“Coventry Moves” – Coventry City of Culture brand and website review


We’re still some 10 months away from the start of Coventry’s year as UK City of Culture in May 2021. Last week saw a major step towards this date, with the launch of the Coventry City of Culture brand and website.

The brand is launched in a punchy one – minute video,  which touches on key themes from the city’s past, and looks ahead to the city’s future. The video is clearly targeted at a young audience, picking up on the fact that in terms of population, Coventry is one of the country’s youngest cities.

Visually the brand is strong and distinctive. A striking blue, “Moving Blue” is the feature colour – harking back to Coventry blue of medieval times , and the Sky Blue of more recent years. The blue is complemented by the black and White of Two Tone. The graphics are crisp, clear and modern and the total effect is very Coventry, very distinctive very effective.


The branding strapline “Coventry Moves” is intended to reflect the fact that Coventry has always been a city of change, also picking up the linkages to Coventry’s central role in the motor industry over the last century. This has taken me longer to get my head around. It is so difficult to come up with a strapline that isn’t a cliché and hasn’t been used before. So “Coventry Moves” it is. My problem has been that every time I see “Coventry Moves”, I keep on asking myself, “where to ?” However, it is what it is and it’s growing on me.

The website provides a wealth of information about what the team at City of Culture is trying to achieve and a wealth of information about the team itself – a markedly bigger team than I’d envisaged. The structure of the team helps one to get an idea of where the focus of their work is and of the way that the team is seeking to engage with the city’s diverse communities. As you would expect, at this stage the website is strong on ambition and limited in detail about how the ambition will be delivered. But that is a key part of the challenge for the next ten months or so.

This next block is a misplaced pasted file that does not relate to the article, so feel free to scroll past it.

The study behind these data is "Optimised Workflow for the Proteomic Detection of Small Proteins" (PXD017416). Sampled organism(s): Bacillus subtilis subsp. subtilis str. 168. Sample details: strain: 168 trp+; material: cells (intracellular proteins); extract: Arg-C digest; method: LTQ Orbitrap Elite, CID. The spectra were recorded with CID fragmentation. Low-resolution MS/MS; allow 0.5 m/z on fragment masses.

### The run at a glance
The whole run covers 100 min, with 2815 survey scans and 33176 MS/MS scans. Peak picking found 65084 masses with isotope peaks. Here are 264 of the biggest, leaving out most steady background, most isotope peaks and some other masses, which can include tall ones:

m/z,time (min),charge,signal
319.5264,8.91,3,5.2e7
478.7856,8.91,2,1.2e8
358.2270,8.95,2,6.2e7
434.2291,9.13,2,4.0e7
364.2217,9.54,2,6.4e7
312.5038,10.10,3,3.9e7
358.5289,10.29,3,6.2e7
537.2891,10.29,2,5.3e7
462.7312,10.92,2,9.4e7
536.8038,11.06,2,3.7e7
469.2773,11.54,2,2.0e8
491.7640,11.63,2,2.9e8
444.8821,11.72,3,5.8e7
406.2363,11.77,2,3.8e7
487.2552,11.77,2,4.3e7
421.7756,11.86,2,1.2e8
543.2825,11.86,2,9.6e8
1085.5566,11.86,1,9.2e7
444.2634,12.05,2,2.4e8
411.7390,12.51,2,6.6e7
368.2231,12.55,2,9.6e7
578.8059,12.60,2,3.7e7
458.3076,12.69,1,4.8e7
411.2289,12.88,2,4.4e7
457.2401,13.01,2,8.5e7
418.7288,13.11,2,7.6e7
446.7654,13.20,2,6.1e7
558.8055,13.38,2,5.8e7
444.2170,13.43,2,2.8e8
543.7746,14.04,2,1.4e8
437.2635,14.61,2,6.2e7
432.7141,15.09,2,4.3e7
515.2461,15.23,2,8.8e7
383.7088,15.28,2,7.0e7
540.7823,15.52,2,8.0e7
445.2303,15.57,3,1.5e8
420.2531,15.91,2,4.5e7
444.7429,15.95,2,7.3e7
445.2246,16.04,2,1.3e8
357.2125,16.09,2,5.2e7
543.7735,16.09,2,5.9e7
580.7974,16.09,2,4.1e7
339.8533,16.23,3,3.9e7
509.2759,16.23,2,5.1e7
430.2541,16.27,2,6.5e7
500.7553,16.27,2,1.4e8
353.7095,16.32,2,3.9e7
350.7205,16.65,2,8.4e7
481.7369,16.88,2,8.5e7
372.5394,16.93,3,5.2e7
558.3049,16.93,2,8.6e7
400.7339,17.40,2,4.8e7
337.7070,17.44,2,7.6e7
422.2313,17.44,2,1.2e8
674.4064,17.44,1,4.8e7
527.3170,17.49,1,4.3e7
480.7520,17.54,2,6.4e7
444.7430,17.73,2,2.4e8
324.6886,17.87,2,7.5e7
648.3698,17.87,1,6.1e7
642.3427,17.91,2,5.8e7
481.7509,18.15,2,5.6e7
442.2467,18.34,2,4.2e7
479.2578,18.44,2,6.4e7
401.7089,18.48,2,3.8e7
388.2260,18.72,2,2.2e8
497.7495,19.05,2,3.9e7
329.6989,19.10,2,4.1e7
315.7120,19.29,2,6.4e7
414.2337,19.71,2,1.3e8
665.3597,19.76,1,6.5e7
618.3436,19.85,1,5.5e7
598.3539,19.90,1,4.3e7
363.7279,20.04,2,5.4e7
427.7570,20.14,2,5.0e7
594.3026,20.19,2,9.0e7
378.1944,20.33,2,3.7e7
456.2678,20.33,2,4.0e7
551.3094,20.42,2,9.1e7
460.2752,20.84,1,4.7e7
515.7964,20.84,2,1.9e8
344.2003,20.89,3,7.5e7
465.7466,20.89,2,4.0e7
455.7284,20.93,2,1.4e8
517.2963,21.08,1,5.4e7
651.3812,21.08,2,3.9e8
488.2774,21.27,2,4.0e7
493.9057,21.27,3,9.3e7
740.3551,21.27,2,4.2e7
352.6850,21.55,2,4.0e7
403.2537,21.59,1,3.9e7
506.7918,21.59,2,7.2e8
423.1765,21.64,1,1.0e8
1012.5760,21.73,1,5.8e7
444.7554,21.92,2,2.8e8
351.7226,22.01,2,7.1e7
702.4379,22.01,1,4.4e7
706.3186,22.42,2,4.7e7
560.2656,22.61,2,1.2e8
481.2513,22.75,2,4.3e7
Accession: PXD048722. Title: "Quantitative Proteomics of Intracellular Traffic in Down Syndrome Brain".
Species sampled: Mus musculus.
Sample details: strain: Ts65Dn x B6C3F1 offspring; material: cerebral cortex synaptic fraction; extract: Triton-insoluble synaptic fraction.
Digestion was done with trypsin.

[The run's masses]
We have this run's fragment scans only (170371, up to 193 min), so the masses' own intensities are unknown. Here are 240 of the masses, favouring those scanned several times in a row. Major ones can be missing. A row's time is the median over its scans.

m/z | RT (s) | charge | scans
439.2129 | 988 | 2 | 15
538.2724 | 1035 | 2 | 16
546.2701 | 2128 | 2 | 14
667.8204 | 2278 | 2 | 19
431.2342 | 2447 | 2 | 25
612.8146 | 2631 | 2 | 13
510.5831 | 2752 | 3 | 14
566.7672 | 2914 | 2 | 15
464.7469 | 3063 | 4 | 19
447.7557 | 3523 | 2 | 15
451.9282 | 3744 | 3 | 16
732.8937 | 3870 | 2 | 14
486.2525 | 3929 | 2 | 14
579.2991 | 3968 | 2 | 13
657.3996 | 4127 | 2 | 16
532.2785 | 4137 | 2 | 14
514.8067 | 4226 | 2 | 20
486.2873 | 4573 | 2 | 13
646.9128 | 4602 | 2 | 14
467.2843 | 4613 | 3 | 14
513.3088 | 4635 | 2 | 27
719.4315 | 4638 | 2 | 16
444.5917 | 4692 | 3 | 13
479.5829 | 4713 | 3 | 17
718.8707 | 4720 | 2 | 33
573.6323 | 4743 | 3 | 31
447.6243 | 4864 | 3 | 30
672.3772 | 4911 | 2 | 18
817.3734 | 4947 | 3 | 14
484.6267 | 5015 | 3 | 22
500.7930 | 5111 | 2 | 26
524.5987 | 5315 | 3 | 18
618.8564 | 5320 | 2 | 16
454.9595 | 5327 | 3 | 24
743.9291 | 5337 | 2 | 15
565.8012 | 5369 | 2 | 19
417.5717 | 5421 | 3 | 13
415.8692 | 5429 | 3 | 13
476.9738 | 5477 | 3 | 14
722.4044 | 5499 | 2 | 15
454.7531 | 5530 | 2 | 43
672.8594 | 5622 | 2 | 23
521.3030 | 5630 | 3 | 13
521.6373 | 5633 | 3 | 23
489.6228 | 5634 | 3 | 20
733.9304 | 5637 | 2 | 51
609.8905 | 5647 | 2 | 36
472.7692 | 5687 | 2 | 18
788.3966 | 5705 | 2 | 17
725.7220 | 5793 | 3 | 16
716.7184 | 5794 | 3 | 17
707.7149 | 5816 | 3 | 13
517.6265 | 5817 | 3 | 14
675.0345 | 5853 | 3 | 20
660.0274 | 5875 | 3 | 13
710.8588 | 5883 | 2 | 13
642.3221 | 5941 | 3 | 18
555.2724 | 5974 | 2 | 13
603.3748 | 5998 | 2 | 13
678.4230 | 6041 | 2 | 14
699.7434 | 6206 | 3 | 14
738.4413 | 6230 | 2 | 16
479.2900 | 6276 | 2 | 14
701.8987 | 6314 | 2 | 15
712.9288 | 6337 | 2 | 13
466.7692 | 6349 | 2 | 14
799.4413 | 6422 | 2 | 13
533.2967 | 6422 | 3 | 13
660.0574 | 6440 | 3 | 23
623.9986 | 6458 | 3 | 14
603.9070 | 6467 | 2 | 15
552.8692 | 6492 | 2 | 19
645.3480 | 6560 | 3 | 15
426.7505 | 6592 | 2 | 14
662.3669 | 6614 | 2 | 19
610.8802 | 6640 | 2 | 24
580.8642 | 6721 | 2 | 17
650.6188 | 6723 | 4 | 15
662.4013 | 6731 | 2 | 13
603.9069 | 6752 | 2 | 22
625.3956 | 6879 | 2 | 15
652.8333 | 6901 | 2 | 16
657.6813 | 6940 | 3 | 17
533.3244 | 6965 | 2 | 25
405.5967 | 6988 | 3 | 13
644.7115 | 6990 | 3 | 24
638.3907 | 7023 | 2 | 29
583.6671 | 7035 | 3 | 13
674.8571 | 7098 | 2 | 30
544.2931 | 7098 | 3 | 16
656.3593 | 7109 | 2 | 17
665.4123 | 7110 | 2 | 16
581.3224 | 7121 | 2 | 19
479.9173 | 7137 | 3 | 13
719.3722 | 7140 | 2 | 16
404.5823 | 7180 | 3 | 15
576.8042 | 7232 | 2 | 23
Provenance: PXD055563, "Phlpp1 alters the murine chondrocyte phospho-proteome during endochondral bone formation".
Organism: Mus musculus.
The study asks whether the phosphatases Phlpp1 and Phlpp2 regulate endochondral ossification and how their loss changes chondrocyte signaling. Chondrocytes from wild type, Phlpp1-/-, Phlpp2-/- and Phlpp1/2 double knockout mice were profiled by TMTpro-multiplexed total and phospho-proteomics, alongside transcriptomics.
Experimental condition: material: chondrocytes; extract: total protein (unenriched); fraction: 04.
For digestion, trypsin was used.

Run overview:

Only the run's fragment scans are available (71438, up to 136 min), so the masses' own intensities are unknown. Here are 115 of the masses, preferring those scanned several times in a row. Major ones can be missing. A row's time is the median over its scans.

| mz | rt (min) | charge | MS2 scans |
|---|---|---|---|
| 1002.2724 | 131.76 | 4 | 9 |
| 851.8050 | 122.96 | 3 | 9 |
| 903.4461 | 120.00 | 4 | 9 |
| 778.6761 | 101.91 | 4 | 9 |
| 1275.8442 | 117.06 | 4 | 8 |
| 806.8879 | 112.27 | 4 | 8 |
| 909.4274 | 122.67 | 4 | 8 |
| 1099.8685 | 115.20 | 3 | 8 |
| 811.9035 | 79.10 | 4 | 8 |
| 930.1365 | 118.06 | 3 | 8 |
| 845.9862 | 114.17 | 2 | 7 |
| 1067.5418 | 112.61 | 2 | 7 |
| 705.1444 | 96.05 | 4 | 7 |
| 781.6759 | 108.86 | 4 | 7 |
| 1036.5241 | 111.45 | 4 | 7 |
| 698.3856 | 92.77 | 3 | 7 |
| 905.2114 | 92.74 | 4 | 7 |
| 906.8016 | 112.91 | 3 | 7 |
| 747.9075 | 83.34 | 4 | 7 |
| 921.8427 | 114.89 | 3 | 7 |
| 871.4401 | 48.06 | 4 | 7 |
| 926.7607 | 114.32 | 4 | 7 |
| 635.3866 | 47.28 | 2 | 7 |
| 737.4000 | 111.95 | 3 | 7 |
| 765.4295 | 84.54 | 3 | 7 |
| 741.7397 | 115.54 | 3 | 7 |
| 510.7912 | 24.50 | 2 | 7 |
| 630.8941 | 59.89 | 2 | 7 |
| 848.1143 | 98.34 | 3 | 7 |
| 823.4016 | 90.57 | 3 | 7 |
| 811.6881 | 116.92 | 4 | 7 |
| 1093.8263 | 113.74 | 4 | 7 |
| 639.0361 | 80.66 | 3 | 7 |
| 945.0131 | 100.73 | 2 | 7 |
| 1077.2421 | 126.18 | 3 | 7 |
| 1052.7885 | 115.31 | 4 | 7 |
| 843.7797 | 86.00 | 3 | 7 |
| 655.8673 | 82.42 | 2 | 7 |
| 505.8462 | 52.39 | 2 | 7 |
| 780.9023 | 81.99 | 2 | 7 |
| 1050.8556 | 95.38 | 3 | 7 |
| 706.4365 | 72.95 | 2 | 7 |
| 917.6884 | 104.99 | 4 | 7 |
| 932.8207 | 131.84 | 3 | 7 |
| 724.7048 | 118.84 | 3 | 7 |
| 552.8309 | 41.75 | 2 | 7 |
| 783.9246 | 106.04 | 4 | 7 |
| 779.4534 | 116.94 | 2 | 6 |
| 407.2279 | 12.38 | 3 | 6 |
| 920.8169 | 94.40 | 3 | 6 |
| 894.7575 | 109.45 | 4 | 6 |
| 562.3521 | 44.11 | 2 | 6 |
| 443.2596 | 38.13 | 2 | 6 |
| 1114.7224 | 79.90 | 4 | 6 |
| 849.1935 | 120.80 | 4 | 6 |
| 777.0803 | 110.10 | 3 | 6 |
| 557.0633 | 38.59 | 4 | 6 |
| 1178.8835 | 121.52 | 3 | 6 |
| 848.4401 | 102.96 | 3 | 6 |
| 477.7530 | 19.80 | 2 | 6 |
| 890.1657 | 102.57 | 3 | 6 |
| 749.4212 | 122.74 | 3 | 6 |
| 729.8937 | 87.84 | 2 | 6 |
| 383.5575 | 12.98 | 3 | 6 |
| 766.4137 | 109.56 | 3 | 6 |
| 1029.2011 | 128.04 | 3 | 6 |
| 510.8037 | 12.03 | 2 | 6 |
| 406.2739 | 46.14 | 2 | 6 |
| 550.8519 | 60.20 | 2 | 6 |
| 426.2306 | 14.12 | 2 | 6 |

This is very much an early step in moving towards May 2021. One of the other challenges to be overcome is how the City of Culture concept, developed in the old world pre – Coronavirus will evolve into a concept which reflects the new reality. The fact that live events and activities will be heavily constrained and the project will be far more reliant on digital communication and the virtual world than could have originally been envisaged.

A further challenge is that of community engagement. The initial launch video is focussed on a youthful Coventry. There is an immense challenge in trying to make the initiative relevant to all age groups and to the vastly diverse ethnic and cultural mix of the city. Looking at some of the material produced by Hull, the UK’s previous City of Culture, one telling comment was that often, people who have recently moved to a city are more appreciative of what the city has to offer than those who have always lived there. In Coventry’s case, in-commers have decided to locate in Coventry for a specific reason. There will be an “attractor” that has brought them here. Whereas those of us who have lived in the city all of our lives tend to take things for granted and are blasé about what the city has to offer. This in itself is a problem for City of Culture to address. How do they engage with those who are not amongst the usual suspects in the city’s cultural life and are cynical and sceptical about what City of Culture means. These are the people who need to be convinced that there’s something in City of Culture for them and who need to be supported in becoming involved.

The City of Culture team are not going to have an easy ride in the coming months. Whatever plans they had in place will have to reflect the ever-changing Coronavirus situation, however this is a good start with a punchy video, a strong brand and a strong team structured to deliver.

Peter Hunter, CovSoc Committee Member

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